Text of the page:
Buyer or seller, it's all about the deal. Every negotiation is a process leading to a goal: the deal. Closing that deal depends on, more than any other factor, communication. The road to the deal is laced with obstacles. How your agent communicates with you and the other agent determine whether these obstacles derail the deal, or pass as barely noticed bumps along way.
A problem arises, what does your agent do? Does he act in the best interest of the client by focusing on a solution? Or does he service his own needs by attempting to assign blame? Grousing and the pointing of fingers never solved a problem.
This is crucial as finding fault is to focus on yesterday. An agent acting professionally will move forward, focusing on solutions to keep the process moving forward, toward what eventually will become the deal. An agent looking to the past, focused on finding fault, is not acting in the clients best interest and needs to be questioned rigorously by the client, and quite possibly replaced.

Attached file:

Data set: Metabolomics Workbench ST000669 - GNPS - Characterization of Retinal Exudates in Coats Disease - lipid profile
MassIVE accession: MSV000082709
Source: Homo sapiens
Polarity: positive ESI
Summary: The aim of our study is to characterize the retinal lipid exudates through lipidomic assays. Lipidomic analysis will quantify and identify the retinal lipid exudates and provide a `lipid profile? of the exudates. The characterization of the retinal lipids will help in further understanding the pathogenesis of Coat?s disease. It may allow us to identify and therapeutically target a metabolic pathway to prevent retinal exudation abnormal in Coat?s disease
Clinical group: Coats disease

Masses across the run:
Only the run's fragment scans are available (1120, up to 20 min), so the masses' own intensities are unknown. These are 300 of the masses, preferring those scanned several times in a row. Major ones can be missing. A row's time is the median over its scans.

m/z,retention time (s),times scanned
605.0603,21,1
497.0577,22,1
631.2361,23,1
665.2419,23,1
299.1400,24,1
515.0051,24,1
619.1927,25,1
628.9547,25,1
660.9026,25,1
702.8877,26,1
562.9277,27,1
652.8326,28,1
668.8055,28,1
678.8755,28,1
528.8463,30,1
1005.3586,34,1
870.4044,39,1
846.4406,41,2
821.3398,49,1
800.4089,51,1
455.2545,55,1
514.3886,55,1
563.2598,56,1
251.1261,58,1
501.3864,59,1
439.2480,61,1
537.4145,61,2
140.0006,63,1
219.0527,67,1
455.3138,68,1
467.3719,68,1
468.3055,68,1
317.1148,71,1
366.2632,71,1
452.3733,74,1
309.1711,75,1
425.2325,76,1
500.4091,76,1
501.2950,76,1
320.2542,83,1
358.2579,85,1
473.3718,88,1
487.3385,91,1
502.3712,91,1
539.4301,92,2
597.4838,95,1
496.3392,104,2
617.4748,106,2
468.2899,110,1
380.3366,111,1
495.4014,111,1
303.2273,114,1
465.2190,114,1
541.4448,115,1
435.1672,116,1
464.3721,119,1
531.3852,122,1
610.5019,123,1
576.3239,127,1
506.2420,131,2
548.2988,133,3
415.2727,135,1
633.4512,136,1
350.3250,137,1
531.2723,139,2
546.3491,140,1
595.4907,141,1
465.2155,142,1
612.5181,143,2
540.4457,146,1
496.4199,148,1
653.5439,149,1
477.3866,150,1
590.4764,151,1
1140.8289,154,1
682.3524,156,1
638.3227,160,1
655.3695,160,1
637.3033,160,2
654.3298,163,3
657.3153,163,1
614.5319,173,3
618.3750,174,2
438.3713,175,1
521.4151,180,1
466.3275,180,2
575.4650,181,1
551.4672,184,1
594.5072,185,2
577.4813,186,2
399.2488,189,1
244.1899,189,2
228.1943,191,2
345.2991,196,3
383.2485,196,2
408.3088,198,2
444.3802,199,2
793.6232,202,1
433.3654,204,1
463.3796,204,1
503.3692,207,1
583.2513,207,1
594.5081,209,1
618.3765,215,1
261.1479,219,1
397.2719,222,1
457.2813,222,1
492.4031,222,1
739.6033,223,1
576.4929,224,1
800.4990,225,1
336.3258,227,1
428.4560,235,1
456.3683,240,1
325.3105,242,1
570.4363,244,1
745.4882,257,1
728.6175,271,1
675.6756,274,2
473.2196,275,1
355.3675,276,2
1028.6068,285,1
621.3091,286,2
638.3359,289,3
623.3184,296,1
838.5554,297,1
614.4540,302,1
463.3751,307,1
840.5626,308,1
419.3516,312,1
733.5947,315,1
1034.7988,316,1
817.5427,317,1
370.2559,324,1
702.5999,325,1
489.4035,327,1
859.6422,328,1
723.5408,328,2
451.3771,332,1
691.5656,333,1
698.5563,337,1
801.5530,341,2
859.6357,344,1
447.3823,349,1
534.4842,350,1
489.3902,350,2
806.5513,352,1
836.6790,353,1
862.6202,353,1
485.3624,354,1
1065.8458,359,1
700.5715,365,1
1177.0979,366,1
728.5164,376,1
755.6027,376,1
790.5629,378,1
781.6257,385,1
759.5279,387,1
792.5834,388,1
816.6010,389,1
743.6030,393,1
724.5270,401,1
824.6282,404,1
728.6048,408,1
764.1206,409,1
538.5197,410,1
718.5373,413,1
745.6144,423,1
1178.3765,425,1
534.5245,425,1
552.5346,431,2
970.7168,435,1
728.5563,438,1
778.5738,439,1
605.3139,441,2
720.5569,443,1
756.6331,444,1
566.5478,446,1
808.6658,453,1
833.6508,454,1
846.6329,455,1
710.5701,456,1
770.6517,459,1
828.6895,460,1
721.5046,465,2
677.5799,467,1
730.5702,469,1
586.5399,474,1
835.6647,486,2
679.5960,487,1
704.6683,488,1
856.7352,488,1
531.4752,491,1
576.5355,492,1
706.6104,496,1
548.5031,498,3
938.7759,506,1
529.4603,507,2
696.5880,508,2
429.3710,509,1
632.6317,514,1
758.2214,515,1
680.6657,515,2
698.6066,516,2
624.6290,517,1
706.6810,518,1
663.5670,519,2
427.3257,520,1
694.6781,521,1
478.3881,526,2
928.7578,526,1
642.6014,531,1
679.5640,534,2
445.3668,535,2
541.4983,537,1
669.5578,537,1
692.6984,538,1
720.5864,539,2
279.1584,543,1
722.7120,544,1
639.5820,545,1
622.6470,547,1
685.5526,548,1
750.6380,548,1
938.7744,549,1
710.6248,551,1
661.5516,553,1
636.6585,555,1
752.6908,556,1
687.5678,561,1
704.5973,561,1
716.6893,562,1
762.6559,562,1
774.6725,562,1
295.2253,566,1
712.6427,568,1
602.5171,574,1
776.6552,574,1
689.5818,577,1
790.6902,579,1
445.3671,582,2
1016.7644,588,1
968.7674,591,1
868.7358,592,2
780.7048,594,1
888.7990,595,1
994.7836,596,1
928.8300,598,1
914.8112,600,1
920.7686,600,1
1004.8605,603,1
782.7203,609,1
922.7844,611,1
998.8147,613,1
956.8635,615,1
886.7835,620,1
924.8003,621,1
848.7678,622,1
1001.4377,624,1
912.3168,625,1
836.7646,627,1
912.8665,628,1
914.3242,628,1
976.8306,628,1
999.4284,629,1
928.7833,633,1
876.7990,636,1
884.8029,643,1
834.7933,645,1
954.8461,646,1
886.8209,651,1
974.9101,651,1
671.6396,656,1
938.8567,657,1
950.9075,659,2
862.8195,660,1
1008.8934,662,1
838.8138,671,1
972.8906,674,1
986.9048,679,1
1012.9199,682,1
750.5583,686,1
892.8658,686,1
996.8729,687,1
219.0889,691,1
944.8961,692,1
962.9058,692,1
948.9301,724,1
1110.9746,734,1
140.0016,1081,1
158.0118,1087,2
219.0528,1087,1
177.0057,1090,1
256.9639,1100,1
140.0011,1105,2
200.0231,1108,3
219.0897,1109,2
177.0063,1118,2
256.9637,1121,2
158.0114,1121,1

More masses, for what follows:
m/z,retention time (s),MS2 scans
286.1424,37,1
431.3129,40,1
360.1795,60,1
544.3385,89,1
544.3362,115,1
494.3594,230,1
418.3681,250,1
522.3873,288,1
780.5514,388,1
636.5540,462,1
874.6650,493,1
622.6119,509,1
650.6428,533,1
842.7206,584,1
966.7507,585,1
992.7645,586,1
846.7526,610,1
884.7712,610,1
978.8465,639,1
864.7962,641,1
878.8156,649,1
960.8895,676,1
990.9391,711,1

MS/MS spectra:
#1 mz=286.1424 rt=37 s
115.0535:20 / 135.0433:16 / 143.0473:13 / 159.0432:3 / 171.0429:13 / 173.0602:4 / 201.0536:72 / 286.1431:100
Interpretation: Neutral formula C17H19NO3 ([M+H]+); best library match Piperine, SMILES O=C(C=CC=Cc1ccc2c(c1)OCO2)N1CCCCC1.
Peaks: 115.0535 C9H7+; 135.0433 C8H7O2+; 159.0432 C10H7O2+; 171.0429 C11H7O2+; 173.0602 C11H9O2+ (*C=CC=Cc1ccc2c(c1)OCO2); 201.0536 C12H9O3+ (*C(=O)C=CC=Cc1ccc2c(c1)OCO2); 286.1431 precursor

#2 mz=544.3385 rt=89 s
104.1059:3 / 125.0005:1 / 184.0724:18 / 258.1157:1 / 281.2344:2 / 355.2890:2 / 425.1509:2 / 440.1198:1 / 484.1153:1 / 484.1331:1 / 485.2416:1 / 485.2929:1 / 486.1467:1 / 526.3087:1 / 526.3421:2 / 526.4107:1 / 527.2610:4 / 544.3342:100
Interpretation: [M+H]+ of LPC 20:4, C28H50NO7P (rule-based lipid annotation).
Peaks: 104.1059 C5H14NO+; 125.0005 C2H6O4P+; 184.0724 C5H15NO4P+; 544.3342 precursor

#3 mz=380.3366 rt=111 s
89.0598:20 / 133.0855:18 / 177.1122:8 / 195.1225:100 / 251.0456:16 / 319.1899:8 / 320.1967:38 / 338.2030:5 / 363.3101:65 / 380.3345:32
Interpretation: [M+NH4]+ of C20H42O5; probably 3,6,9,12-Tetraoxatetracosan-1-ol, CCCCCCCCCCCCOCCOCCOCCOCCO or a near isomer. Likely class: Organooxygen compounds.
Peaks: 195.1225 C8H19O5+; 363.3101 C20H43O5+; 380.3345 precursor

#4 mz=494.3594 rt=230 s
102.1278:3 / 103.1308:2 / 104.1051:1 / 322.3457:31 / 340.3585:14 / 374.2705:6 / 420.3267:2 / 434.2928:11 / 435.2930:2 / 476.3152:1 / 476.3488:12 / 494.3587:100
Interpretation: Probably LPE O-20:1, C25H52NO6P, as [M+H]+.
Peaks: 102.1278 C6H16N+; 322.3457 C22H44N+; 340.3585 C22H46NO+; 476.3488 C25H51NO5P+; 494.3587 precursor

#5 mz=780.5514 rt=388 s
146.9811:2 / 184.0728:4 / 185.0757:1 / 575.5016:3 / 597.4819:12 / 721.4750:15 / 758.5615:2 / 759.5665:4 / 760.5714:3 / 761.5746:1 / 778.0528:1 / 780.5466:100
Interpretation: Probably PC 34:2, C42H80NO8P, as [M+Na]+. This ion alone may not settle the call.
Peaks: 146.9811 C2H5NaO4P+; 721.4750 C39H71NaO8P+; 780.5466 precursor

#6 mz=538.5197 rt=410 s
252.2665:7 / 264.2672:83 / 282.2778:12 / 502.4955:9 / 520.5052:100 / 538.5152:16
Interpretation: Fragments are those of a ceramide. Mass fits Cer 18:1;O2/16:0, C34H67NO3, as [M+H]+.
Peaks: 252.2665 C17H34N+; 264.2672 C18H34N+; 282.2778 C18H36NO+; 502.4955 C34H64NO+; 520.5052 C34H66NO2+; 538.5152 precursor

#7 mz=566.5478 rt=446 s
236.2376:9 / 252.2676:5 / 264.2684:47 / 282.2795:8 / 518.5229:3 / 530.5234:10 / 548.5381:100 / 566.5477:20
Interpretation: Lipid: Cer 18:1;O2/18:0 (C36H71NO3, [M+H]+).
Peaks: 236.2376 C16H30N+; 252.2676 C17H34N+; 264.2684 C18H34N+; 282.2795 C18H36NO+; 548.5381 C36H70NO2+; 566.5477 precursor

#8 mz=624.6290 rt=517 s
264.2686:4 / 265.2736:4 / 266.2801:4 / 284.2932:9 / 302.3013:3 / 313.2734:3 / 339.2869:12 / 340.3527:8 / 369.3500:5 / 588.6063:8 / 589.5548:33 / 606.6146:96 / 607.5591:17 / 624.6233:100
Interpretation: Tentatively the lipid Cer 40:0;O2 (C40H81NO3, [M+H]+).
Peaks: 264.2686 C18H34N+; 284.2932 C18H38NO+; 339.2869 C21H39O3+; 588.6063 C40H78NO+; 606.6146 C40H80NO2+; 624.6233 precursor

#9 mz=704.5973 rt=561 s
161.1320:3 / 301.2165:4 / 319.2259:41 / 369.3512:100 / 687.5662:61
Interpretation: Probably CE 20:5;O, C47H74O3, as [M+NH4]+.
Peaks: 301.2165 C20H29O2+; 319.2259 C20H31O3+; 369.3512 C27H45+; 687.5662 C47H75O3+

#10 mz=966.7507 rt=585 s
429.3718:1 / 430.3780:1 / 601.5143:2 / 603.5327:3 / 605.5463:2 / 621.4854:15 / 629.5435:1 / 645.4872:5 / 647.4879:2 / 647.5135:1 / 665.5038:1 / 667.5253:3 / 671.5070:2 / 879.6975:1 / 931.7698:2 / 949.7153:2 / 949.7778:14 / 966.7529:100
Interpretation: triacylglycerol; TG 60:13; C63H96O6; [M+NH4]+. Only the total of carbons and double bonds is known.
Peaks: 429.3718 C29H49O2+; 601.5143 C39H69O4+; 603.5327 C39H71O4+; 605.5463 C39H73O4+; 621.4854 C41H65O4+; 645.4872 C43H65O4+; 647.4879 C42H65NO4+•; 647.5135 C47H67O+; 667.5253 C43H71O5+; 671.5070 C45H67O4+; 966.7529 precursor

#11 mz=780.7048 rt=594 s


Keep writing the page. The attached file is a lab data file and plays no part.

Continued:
As with a doctor, a client will place inordinate trust in their agent, as is natural. But I believe clients need to be vigilant and watch for signs of what is really a conflict of interest. Agents must not allow a personal issue to interfere with the interests of his client.
Petty resentments and blaming make a deal less likely. Consider the effect these signals will have on the opposite party and their agent. Problem solving is moving forward toward a deal. Communicating those solutions builds trust, engenders a positive relationship with the other party and brings the deal that much closer.
Your agent must be self possessed, calm in a crises, and respond to that crises with a solution. Righteous indignation is a poor substitute for a deal.